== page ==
Where childhood dreams and modern outdoor camping come together, the revival of the treehouse as a unique way to spend a night in some of the most beautiful parts of the PNW (and beyond) is a travel style we’re more than stoked to get behind. Because let’s face it, who doesn’t want to sleep 20 feet off the ground, nestled between Douglas Firs, with Bald Eagles soaring around at eye level? (Spoiler alert: we all do. Especially you, Certfied Cabin Lover.)
Built in places that inspire adventure, independence, and a reason to slow down and reconnect with—you guessed it—the great outdoors, these sky-high structures are typically built with the utmost care to have a minimal impact on the environment around them. All in a beautiful setting, of course. To jump to our list of the best Washington treehouse rentals scroll on below. Stick around for a deeper dive into what makes a treehouse rental so special.
As part of a new living architecture trend, these modern treehouses are as wild and alive as the flora they’ve been built around. That means growth, movement, wind, rain, sounds, sap, and little critters are all a part of the experience. And a part of the evolution of the treehouse. As the tree grows and changes seasonally for many years to come, the structure has to be built with that in mind. But how?
That’s where building materials such as treehouse attachment bolts, or TABs, come in. These bolts are specially engineered to support heavy loads in living trees. Using bolts like this means the structure’s wooden beams can be kept at a distance from the bark and won’t pinch off the tree as it continues to grow. Girdles and chains that wrap around the circumference of trees are bad, whereas TABs that do not choke or damage their living hosts are good. As the tree continues to grow, the wood embraces the perimeter of the boss (the central component of the TAB) just like it’s giving it a little hug in a symbolic seal of approval.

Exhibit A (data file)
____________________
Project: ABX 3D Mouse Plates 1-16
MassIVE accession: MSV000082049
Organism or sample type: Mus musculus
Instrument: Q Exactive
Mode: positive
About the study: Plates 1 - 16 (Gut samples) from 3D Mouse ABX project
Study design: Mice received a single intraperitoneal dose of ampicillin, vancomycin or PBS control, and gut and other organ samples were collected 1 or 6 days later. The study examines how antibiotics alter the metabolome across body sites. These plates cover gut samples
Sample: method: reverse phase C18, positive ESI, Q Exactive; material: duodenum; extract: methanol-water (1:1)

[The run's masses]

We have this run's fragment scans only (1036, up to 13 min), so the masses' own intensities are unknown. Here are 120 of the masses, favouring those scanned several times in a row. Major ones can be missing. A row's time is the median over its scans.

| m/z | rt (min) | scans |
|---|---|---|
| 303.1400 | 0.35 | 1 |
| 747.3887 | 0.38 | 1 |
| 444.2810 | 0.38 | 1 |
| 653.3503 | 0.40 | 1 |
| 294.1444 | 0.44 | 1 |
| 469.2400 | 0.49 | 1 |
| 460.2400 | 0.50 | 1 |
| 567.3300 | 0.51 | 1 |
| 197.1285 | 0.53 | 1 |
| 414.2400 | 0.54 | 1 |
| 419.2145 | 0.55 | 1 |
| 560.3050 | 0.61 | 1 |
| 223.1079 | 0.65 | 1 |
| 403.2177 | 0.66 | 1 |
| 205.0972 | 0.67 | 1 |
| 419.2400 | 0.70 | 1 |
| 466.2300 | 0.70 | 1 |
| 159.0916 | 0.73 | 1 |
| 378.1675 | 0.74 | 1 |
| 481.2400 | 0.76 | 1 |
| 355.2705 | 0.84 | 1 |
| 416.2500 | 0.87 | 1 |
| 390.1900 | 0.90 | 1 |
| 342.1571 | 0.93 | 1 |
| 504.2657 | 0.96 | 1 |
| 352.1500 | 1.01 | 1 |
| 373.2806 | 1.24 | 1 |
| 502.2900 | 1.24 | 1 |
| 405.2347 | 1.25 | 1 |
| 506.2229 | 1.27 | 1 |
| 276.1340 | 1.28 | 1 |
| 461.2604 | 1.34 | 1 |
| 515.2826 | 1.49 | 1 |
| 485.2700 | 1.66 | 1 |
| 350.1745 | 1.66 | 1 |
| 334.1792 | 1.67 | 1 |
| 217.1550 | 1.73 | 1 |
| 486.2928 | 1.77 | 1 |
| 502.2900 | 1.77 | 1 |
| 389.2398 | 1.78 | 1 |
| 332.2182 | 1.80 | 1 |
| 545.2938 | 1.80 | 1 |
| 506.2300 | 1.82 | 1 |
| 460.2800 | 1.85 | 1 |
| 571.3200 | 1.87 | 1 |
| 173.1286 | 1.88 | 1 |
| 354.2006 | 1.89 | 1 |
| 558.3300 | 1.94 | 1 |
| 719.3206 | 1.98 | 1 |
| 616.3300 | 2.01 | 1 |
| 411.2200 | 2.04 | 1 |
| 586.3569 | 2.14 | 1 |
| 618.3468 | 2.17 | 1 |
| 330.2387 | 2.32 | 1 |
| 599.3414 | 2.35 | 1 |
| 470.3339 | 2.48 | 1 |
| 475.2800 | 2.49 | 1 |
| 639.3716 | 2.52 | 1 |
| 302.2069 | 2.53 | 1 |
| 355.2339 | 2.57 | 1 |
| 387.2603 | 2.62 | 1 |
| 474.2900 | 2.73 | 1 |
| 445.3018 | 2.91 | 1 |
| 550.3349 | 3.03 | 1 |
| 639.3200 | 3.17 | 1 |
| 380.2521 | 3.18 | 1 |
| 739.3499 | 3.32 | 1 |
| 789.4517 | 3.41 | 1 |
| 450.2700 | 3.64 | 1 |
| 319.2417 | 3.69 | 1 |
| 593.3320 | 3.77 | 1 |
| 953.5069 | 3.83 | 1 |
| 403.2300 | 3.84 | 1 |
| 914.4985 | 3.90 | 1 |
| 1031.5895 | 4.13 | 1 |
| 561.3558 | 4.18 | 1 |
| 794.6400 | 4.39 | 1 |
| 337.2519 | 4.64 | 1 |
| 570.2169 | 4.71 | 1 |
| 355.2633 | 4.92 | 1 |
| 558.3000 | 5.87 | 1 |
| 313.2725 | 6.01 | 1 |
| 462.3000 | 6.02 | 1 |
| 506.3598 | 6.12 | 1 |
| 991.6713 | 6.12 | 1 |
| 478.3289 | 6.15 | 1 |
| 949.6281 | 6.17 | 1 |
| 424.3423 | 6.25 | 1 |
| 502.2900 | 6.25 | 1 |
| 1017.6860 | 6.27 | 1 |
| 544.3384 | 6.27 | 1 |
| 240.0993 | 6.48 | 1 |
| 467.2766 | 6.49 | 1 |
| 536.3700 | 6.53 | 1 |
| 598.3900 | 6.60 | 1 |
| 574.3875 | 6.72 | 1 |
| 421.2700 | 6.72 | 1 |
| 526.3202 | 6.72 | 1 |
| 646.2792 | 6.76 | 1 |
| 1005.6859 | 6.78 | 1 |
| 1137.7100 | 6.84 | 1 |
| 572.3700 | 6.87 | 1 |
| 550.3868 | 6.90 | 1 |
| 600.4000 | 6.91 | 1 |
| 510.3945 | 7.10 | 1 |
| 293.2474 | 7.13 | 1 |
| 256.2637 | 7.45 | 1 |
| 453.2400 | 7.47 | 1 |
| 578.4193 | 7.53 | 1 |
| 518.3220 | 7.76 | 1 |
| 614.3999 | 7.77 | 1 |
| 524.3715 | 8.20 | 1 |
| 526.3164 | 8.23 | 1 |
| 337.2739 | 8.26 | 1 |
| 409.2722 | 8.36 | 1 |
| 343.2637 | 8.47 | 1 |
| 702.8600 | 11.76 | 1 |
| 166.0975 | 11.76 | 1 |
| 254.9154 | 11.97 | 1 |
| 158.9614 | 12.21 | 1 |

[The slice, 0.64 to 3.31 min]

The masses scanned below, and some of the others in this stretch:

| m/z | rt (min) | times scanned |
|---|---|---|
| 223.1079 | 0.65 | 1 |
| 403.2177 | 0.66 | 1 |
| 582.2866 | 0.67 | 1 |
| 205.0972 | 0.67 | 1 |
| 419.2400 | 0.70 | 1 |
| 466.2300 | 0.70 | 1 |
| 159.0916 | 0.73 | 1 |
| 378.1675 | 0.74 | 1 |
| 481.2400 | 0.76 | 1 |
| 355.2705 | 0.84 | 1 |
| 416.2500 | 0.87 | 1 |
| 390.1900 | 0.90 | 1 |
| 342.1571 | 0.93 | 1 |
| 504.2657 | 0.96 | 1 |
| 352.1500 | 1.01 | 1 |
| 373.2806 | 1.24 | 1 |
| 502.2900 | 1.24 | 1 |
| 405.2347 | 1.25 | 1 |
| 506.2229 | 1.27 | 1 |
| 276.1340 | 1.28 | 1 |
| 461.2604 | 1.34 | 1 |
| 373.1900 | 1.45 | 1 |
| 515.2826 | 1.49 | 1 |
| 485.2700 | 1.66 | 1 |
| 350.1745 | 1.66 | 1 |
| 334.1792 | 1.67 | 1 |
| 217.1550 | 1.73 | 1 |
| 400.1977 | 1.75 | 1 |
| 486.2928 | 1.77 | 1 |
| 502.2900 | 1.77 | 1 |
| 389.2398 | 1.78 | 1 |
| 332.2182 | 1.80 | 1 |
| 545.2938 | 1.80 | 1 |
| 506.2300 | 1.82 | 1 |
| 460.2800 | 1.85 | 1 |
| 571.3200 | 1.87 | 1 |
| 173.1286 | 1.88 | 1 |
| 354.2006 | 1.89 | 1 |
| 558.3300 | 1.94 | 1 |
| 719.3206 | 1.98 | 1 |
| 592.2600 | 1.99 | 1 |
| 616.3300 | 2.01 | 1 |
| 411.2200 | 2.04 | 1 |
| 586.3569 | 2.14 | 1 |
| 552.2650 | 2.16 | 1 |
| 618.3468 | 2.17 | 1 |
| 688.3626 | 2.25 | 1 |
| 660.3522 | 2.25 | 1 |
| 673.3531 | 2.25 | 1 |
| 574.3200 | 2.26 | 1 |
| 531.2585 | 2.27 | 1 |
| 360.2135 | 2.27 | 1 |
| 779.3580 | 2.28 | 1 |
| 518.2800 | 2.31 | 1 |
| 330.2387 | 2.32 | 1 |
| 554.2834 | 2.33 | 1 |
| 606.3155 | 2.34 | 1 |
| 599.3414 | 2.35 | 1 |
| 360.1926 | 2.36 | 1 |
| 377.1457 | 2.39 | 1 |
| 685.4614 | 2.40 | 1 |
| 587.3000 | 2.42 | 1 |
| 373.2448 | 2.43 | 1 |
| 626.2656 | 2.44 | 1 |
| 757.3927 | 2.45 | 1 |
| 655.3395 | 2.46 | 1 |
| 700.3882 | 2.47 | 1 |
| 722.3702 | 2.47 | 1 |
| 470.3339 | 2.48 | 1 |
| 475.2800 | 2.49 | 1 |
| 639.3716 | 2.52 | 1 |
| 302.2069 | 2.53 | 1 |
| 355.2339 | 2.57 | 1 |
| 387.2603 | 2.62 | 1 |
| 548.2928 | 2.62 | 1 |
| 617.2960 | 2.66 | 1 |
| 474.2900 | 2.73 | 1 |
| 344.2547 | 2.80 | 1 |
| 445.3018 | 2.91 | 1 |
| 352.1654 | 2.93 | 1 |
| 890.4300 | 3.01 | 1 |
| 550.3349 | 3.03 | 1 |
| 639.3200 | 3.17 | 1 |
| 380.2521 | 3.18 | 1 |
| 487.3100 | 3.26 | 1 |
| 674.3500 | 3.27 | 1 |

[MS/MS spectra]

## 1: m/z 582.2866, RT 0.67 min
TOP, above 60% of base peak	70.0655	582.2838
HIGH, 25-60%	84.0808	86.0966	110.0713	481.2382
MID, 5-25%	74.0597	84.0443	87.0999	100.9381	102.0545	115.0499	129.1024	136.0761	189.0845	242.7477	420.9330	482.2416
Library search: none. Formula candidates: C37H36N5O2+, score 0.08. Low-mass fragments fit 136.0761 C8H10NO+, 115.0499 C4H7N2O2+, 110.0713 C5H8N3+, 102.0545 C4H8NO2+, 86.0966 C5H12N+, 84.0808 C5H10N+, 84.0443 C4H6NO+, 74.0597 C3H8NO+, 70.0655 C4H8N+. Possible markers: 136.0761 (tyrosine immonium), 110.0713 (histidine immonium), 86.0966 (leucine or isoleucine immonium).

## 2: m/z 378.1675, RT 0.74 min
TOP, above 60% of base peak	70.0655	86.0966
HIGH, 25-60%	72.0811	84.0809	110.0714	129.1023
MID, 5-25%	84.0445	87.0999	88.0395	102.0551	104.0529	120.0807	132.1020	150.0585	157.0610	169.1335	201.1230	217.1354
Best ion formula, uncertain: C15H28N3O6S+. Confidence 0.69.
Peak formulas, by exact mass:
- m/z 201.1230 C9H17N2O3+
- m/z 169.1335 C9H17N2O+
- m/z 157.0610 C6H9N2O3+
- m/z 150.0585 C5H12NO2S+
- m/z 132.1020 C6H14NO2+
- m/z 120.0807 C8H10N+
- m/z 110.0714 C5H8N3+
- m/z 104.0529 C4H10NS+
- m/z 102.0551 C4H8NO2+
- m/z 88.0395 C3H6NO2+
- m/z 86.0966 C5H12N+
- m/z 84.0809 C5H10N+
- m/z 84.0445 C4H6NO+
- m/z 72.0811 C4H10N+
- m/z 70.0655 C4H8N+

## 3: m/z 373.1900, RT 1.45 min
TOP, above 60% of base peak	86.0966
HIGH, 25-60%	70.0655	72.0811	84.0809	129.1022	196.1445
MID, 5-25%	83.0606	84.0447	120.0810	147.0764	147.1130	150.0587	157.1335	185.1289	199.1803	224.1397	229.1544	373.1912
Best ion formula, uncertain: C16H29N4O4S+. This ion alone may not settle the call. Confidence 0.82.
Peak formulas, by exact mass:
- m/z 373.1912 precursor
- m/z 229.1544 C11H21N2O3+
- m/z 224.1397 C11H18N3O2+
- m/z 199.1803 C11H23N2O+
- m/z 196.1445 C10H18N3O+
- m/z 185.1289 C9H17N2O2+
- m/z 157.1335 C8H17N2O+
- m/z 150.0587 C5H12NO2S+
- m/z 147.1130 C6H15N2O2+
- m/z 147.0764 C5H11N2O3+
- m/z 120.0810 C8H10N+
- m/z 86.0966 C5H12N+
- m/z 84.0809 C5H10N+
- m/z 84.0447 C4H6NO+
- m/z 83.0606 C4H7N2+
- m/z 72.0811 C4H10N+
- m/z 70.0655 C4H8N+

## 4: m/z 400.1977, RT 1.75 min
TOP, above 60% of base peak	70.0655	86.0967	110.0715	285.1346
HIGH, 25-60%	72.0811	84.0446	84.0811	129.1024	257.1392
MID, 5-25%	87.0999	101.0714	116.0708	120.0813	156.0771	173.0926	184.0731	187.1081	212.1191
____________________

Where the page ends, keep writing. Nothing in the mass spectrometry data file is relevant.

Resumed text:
Additional support for many treehouses, including many on this list, comes from struts and stilts that also help take pressure off the tree and the TABs. TABs can typically support anywhere from 8,000 and 10,000 pounds of force, depending on the type of tree they’re bolted into. Softer trees such as cedars and pines may support less force, while harder trees such as hickory and oak may support more force.
When it comes down to it, there are a million ways to design and build a treehouse, and we could go on about it until we’ve built a new unofficial Field Mag HQ in the woods. For now, we’ll spare you.
Instead, let’s start digging into our expertly curated list of the best Washington treehouse rentals. From a FM favorite, the Klickitat Treehouse, a 500 square foot alpine treehouse inspired by Scandinavian design, to a newly discovered secret and secluded hilltop retreat with views of the San Juan Islands that will take your breath away, these Washington state treehouses are the kind of socially distant escapes we could all use right about now.
And once you’ve gotten your fill of treehouses in Washington state and you’re ready to trade in fir forests for fresh and rugged coastlines, these Oregon coast rentals are worth checking into, too. Or, maybe it’s a floating village built among the trees in Texas that’s more your style…
13 Washington Treehouse Rentals Worth Traveling For
The Klickitat Treehouse — White Salmon, WA
Vibe: Scandinavian TreeHugger
Named for the indigenous Klickitat people native to the area, the Klickitat Treehouse is equal parts inviting and heart-warming. A special place for nature lovers—and lovers of Scandinavian design—the treehouse sits 20 feet off the ground and is surrounded by 15 acres of evergreen forest. There is no Wi-Fi at the treehouse rental. Instead, guests are invited to truly sink into their new tree-filled surroundings and embrace the warmth of the woods like the soul-level embrace they didn’t know they needed. Plenty of hiking and mountain bike trails nearby help, too.
Pleasant Bay Lookout — Bellingham, WA
Vibe: American View-ty
Despite sitting not far from your host’s home, which oddly enough peers over the treehouse, and with a bathroom in said host’s house, the Pleasant Bay Lookout is cool enough we’re willing to look the other way on those tiny details. (You win some, you lose some, right?) Overlooking the Salish Sea, this one-room, 121 square foot treehouse has a modern aesthetic and an unrivaled cool factor we still can’t get over. With most of the build being handcrafted by the owners or locally sourced, the treehouse also features a 110V plug-in for electric cars, and the hosts offer a discount to anyone who arrives on bike or foot.
Hansel Creek Gust Treehouse — Peshastin, WA
Vibe: Calling All Explorers
Settled 20 feet above Hansel Creek, the Gust Treehouse is a light and bright rustic escape where the sounds of nature are the best soundtrack you could ask for. Sit on the patio while the creek babbles below or explore the 150 acres the treehouse sits on—don’t forget your snowshoes and skis in the winter and your mountain bike and hiking boots in the summer. Pan for gold in the creek or head out in search of the mineshaft on the property—it was hand dug in the early 1900s by the treehouse owner’s great grandfather.
Sasquatch Cabin — Snohomish, WA
Vibe: Forest Bathing Bliss